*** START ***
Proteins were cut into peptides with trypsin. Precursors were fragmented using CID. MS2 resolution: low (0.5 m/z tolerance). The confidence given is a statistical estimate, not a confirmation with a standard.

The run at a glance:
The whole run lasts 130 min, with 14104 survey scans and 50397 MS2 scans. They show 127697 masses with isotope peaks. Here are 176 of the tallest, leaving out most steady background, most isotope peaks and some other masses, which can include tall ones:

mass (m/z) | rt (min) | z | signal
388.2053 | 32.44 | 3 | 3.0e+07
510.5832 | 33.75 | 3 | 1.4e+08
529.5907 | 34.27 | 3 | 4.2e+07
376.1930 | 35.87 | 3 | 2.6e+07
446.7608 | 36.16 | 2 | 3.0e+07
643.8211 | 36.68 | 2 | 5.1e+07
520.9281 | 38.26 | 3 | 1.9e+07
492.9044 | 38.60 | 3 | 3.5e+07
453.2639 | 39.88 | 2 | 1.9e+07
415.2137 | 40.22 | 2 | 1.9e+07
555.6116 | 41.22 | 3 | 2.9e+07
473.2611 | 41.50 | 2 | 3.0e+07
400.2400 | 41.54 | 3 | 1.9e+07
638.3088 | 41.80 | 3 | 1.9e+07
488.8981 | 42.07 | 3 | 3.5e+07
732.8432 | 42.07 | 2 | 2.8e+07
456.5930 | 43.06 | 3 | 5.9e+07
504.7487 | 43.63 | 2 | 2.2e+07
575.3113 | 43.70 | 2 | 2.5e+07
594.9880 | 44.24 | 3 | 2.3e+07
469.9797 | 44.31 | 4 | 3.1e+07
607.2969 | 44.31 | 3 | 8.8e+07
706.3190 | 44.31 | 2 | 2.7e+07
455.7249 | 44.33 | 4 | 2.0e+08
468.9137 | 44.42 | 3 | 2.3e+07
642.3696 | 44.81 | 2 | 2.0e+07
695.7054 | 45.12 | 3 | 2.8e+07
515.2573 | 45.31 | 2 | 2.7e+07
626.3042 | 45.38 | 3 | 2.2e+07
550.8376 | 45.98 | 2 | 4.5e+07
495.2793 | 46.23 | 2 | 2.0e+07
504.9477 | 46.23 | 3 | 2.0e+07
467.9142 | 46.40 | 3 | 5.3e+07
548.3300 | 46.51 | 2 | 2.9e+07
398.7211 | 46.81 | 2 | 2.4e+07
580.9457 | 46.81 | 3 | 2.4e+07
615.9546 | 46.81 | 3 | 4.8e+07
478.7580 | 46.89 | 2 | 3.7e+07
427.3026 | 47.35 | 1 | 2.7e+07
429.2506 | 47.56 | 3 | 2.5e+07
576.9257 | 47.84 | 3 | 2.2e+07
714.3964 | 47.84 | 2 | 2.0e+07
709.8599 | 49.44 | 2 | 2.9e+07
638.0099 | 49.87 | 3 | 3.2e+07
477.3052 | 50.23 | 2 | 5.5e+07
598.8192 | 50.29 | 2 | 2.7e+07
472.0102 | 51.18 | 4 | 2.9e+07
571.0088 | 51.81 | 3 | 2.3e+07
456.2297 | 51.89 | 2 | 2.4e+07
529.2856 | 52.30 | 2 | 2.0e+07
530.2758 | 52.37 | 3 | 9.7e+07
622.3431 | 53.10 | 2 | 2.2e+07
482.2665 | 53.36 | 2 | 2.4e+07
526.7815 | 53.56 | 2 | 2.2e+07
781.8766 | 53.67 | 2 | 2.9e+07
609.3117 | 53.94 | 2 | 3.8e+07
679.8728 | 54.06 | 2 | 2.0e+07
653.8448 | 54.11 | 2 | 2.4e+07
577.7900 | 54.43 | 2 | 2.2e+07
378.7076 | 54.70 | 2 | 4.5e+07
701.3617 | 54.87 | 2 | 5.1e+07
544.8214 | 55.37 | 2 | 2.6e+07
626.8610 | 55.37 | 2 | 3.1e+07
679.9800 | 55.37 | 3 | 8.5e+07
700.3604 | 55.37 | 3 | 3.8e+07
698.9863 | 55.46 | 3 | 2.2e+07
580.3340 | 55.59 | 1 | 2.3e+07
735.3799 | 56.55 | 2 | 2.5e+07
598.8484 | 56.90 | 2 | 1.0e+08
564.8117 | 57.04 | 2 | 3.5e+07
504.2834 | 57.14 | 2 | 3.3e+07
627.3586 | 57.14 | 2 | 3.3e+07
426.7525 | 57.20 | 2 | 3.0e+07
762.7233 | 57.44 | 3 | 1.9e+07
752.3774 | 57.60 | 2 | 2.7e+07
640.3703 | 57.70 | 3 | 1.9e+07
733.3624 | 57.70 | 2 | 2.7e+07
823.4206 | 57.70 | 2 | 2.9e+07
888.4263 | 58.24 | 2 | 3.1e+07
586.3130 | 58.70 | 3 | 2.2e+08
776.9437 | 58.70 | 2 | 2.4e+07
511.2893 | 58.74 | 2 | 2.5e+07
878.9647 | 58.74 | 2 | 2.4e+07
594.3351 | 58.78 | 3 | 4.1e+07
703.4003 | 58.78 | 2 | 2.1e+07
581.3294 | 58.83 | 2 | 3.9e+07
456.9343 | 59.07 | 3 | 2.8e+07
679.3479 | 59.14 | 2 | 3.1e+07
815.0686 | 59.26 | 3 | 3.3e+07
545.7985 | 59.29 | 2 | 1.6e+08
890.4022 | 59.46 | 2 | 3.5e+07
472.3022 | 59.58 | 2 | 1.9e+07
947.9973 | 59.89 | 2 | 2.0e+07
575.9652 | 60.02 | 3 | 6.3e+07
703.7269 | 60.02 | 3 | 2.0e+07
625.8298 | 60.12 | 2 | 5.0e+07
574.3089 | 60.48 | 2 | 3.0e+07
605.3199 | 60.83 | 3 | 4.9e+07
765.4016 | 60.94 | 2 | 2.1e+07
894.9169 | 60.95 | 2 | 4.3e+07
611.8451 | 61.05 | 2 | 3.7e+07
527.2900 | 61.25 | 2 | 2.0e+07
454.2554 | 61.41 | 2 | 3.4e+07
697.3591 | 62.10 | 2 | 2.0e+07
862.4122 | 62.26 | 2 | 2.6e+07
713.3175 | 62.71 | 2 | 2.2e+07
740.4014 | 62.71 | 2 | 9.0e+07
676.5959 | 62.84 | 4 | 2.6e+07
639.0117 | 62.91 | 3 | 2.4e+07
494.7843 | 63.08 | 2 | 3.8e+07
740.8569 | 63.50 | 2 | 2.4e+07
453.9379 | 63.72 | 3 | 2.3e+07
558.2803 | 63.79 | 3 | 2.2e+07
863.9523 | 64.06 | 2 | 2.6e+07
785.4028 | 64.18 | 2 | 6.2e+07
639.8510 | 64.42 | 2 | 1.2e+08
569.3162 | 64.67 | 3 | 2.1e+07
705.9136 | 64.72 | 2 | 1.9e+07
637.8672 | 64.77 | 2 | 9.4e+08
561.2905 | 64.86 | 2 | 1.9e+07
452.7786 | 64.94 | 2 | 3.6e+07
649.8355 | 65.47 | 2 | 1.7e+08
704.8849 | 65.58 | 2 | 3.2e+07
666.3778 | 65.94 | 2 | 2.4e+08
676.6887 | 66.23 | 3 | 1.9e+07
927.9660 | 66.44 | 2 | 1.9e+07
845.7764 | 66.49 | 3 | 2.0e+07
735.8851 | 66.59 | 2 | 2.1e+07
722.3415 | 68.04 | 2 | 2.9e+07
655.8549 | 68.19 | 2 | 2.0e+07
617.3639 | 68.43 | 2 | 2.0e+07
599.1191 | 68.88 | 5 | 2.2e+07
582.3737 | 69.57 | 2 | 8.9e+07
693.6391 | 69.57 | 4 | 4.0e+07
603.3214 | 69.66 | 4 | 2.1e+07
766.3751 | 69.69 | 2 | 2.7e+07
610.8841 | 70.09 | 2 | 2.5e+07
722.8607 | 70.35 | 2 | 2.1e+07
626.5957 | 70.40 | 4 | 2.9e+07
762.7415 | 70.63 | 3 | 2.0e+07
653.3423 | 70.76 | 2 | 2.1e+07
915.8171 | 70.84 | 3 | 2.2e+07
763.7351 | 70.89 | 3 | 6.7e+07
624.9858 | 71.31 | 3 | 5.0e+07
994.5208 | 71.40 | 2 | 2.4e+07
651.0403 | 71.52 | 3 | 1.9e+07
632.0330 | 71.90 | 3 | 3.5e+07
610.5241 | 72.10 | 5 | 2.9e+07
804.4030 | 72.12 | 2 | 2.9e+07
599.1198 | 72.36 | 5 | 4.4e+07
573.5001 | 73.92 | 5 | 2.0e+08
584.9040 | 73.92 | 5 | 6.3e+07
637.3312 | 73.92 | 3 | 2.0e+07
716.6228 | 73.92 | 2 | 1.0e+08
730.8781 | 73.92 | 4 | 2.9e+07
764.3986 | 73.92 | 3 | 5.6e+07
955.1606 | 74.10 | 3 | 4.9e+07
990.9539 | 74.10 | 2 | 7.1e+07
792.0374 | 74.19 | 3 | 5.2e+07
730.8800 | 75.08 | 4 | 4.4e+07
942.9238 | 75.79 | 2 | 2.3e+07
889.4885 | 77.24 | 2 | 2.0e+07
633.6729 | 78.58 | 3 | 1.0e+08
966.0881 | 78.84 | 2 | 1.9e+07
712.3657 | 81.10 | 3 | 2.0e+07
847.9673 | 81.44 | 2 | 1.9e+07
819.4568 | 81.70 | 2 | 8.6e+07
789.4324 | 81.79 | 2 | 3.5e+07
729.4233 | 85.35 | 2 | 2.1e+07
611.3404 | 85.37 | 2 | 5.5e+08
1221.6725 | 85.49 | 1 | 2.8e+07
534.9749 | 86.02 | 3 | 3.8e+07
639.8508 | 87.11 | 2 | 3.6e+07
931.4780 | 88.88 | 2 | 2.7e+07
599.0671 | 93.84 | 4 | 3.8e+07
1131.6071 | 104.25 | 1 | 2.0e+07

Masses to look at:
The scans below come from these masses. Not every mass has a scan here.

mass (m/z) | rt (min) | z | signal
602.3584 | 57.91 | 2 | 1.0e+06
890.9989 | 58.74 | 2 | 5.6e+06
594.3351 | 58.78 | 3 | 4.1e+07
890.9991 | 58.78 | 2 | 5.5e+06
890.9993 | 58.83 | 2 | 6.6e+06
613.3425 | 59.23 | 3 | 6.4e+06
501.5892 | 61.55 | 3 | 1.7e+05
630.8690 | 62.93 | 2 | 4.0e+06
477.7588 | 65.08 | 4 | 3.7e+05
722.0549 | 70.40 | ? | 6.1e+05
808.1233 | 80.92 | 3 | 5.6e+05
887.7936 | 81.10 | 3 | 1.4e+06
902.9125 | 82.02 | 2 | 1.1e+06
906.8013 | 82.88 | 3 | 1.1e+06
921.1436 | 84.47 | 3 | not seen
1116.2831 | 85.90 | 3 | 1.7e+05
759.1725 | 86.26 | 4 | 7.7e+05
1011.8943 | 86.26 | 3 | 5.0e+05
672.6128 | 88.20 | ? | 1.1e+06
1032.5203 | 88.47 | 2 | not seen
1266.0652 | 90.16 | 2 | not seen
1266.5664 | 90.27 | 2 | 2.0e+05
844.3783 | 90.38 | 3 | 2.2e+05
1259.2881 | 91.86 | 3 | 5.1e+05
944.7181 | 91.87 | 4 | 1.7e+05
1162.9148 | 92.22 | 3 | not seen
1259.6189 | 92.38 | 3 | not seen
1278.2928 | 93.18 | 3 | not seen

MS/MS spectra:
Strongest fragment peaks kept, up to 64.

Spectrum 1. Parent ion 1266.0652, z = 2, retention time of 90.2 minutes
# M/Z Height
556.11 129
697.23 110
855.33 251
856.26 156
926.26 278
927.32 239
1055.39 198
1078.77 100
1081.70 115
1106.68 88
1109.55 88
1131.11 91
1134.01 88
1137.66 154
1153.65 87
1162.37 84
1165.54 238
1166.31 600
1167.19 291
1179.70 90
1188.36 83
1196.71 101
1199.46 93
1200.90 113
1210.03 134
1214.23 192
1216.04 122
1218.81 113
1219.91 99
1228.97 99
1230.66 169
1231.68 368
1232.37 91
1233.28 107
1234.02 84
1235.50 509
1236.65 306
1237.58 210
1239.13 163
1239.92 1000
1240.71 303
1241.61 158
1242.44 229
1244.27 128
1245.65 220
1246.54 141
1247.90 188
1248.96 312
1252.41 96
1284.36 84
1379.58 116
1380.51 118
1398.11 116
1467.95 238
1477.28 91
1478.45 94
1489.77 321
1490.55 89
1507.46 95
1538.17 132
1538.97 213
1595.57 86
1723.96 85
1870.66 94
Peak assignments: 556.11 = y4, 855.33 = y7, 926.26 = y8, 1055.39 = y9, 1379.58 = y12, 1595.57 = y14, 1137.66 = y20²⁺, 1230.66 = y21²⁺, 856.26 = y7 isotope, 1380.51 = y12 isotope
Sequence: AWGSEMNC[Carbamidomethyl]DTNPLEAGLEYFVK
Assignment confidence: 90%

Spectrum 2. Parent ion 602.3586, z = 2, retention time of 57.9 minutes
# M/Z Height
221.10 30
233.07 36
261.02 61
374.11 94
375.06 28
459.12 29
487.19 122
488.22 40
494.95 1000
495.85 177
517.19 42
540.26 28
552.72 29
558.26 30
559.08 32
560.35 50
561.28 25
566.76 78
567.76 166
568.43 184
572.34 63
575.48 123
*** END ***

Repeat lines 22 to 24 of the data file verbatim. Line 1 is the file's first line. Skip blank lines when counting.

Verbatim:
504.7487 | 43.63 | 2 | 2.2e+07
575.3113 | 43.70 | 2 | 2.5e+07
594.9880 | 44.24 | 3 | 2.3e+07